The “H” in HIPPO
There are many reasons in our world why plant and animal species become rare and endangered, or under the threat of extinction. However, environmental scientists and naturalists – like we educators here at the NEW Zoo – have noticed that there are five main reasons that can account for the majority of species becoming threatened. We us an acronym to help us remember – and teach people– about these five core reasons for animal endangerment. That acronym is the word HIPPO, meaning that every letter in “HIPPO” stands for something that is causing species to become endangered. Over our next five blog entries, we’re going to focus on each of these issues – to help you not only understand them better, but also to help you learn how you can avoid contributing to these factors.
The first letter in HIPPO is, of course, the “H,” which stands for HABITAT LOSS. This is the first “big reason” why species are becoming threatened and endangered. A habitat is an animal’s (or plant’s!) home, and every habitat provides an animal with the four things they need to survive: food, water, shelter, and space. When a habitat is lost, or even if it is altered, that can cause serious problems for the animal species that live within it. While there are some species that can thrive in many different types of habitats (think of a pigeon or common house sparrow, which will feel just as “at home” in the woods as it will in your front yard or even on a sky scraper!), most animal species are adapted to live in a specific type of habitat.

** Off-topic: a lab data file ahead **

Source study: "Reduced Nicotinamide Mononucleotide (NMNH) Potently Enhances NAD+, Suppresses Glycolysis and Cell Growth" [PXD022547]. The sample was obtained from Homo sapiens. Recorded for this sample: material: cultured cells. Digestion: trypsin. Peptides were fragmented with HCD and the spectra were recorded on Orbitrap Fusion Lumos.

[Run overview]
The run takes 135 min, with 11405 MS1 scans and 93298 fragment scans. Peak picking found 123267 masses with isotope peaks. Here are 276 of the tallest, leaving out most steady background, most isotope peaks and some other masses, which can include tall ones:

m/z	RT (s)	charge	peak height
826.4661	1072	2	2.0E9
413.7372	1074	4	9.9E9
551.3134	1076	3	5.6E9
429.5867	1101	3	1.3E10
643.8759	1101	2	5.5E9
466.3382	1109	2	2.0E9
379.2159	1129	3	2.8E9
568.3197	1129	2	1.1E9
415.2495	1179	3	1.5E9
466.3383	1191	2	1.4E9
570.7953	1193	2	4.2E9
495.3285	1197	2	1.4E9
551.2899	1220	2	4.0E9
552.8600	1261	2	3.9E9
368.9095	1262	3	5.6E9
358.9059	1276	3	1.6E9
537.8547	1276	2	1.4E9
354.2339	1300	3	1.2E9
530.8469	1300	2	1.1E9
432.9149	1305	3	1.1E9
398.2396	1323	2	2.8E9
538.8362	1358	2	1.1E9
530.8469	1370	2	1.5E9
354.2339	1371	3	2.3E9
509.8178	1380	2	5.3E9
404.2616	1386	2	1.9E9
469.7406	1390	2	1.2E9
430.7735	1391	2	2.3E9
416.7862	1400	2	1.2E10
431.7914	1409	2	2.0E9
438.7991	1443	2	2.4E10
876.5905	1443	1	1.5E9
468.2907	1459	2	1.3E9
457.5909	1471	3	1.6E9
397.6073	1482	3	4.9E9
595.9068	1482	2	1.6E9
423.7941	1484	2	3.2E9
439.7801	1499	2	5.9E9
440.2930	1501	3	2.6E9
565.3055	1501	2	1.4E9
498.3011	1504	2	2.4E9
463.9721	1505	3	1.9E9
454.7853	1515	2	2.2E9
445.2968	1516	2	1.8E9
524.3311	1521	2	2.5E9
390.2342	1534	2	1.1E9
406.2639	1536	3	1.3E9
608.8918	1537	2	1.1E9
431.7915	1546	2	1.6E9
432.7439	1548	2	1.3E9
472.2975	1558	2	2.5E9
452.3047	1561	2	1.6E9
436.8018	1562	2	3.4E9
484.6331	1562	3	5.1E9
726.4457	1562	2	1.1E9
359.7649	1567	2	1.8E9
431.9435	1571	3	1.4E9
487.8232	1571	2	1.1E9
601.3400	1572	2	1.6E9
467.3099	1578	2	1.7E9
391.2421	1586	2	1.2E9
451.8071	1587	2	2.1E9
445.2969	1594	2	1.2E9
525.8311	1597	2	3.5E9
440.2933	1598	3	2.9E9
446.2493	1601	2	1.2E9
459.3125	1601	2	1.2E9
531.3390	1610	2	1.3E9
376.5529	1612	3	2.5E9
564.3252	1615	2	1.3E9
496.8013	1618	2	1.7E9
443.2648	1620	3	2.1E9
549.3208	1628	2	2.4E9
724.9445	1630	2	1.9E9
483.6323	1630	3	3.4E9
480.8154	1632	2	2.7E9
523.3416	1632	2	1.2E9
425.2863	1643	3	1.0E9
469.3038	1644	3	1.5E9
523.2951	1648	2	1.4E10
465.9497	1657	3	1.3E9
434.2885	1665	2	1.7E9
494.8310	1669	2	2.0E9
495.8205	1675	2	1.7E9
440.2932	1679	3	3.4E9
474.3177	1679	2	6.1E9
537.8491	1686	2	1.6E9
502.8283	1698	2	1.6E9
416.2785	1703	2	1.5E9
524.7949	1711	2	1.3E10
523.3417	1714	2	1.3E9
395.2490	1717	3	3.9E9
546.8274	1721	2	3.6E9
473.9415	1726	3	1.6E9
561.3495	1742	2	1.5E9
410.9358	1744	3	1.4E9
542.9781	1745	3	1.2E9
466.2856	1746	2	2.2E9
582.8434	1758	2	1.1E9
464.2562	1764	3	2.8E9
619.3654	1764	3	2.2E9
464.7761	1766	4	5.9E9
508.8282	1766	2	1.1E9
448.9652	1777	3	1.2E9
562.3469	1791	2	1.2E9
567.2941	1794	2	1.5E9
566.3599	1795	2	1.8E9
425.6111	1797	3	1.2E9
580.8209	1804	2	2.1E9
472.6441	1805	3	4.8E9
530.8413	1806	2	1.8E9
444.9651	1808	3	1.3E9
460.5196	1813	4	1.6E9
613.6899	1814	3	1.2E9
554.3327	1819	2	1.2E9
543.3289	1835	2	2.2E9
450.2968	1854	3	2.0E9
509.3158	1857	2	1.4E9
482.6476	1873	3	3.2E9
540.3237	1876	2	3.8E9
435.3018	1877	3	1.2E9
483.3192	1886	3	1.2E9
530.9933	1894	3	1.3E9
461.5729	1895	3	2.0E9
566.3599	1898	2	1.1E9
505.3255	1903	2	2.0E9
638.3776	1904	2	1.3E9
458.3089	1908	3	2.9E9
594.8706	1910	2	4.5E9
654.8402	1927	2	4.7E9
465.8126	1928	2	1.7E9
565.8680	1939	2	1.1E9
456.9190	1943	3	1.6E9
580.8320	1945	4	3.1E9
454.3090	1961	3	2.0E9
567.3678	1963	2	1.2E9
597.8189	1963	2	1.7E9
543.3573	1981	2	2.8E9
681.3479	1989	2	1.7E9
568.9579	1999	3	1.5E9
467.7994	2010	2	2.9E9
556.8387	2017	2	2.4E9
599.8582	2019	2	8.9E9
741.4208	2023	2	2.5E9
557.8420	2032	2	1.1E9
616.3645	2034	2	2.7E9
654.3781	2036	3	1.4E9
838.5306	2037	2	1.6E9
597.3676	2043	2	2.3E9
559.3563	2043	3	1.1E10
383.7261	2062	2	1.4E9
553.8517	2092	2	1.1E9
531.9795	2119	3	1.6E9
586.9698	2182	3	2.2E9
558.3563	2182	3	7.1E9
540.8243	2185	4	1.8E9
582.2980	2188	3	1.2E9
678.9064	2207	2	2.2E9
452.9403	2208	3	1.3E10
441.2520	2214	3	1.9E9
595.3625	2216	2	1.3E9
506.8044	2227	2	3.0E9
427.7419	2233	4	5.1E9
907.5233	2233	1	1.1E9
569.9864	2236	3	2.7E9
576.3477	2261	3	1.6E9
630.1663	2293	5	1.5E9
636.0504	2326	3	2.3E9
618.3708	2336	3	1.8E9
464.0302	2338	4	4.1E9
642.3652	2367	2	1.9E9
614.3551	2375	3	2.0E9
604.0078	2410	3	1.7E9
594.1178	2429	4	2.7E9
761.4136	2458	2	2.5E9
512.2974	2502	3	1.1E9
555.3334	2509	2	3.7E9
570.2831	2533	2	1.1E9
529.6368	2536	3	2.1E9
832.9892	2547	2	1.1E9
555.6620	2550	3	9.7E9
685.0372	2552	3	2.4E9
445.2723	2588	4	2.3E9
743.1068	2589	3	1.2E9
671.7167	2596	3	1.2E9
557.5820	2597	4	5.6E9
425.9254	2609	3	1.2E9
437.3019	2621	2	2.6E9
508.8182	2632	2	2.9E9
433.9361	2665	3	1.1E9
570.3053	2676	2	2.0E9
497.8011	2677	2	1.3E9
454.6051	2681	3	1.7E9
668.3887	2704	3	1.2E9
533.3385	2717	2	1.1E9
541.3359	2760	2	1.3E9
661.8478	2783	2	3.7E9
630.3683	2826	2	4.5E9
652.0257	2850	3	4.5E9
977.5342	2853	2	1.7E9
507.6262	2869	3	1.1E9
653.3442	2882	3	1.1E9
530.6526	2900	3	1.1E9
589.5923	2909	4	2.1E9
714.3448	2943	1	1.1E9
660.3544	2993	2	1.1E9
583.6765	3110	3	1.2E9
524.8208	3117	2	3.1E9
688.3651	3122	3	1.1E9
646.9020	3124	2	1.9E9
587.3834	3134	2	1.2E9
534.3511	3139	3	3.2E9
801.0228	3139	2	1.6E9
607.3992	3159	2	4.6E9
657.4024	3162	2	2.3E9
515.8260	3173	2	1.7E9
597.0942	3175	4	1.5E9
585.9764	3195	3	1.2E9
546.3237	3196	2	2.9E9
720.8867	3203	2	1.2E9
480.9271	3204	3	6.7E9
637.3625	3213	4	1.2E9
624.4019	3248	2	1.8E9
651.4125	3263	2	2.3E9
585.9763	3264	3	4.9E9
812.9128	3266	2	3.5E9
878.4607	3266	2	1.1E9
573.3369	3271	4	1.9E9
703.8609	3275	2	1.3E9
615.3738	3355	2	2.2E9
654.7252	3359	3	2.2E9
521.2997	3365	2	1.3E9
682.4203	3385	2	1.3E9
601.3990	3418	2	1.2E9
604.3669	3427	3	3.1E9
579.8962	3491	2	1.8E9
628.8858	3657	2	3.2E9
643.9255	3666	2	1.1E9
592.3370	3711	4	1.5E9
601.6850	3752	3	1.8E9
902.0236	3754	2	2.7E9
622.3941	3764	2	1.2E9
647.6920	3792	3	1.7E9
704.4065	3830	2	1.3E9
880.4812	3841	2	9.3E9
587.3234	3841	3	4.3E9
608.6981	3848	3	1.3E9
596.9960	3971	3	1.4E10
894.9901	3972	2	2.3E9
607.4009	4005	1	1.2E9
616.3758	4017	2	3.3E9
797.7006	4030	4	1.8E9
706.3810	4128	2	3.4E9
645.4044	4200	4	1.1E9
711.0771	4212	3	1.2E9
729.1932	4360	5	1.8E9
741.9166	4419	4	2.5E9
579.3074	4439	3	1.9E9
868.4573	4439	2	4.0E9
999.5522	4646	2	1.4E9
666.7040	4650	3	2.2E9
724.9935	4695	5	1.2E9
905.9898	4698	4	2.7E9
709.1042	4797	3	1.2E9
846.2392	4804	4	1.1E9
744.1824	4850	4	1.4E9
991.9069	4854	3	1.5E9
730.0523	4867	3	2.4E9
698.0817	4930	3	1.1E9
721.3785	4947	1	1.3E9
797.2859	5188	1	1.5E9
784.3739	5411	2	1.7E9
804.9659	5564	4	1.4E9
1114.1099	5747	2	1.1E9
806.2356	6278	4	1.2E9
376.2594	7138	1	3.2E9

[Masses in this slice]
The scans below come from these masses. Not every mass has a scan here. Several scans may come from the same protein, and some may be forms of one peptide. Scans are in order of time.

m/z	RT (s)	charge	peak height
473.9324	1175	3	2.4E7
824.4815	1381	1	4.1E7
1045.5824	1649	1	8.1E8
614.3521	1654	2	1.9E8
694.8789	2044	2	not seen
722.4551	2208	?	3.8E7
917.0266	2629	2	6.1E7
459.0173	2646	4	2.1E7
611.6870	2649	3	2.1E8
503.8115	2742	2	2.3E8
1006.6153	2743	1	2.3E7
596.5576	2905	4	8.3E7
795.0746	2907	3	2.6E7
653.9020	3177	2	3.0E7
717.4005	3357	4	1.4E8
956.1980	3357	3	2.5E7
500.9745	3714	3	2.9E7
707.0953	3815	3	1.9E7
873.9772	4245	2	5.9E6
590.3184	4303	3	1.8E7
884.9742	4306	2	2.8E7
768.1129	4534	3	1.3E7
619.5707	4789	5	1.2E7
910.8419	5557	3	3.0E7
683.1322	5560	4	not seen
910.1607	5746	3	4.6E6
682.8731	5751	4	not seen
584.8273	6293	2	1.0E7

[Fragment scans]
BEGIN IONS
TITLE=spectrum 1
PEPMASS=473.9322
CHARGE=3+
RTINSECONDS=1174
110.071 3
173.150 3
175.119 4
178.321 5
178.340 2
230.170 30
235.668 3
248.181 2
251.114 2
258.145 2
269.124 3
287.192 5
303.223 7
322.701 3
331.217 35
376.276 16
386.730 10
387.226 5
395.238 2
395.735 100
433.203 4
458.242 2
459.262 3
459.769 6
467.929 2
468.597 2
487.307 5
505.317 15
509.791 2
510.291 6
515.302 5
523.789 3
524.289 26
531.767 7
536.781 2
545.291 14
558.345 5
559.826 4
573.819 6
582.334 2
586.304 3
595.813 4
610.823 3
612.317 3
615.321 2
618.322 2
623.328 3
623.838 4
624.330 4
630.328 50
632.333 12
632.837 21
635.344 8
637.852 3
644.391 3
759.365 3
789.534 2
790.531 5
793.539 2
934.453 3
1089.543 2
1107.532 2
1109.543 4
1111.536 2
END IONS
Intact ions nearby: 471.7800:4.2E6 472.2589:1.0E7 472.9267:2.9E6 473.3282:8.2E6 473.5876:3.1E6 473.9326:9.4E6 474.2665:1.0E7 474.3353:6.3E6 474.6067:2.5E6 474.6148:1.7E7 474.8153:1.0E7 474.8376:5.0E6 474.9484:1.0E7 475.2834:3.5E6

Take, for example, the giant panda bear. This is a species of animal that is perfectly adapted for life in the temperate bamboo forests of Asia. Its thick fur keeps it warm even in the snow, and its massive jaws and teeth, and even a pseudo-thumb on its paws, allow it to grip, tear, crush, and chew through even the toughest of bamboo to eat. A giant panda is specialized to eat that bamboo. They eat for up to 14 hours a day, and consume over 40 pounds of bamboo every day in order to get the nutrition that they need to survive. Their bodies are made to consume and digest bamboo, and all their natural instincts help them to survive in that bamboo forest habitat.
Now, if I were to take a panda bear and pluck it from the forests of China and re-introduce it to the deserts of Africa, or even the deciduous forests of Wisconsin, you can bet that bear would never survive. It can’t survive in any other type of habitat, because it simply doesn’t have the tools or ability to do so. So, when a panda bear’s habitat is destroyed, the bear can’t simply “move on” to a different area and survive. A panda may be a very extreme example of an animal that is specialized for one type of habitat – but the truth is that most animals are the same way. The majority of animals in the world are extremely well-adapted for life in their home environments. When you lose the habitat, you lose the animal, and that is what leads to endangerment and, eventually, extinction.
But HABITAT DESTRUCTION isn’t the only part of this that we have to worry about. Sometimes, a habitat is not entirely destroyed, but it is what we call “fragmented,” or broken up into pieces. If a road is built running through the middle of a grassland, or if a housing development is created within a forest, then that is what we call HABITAT FRAGMENTATION. Breaking a habitat up into little pieces can be very devastating for many species and can also cause animals to become endangered and extinct. One little road, or series of homes, or a shopping mall may not seem like a big deal – but to the animals, they can cause huge problems.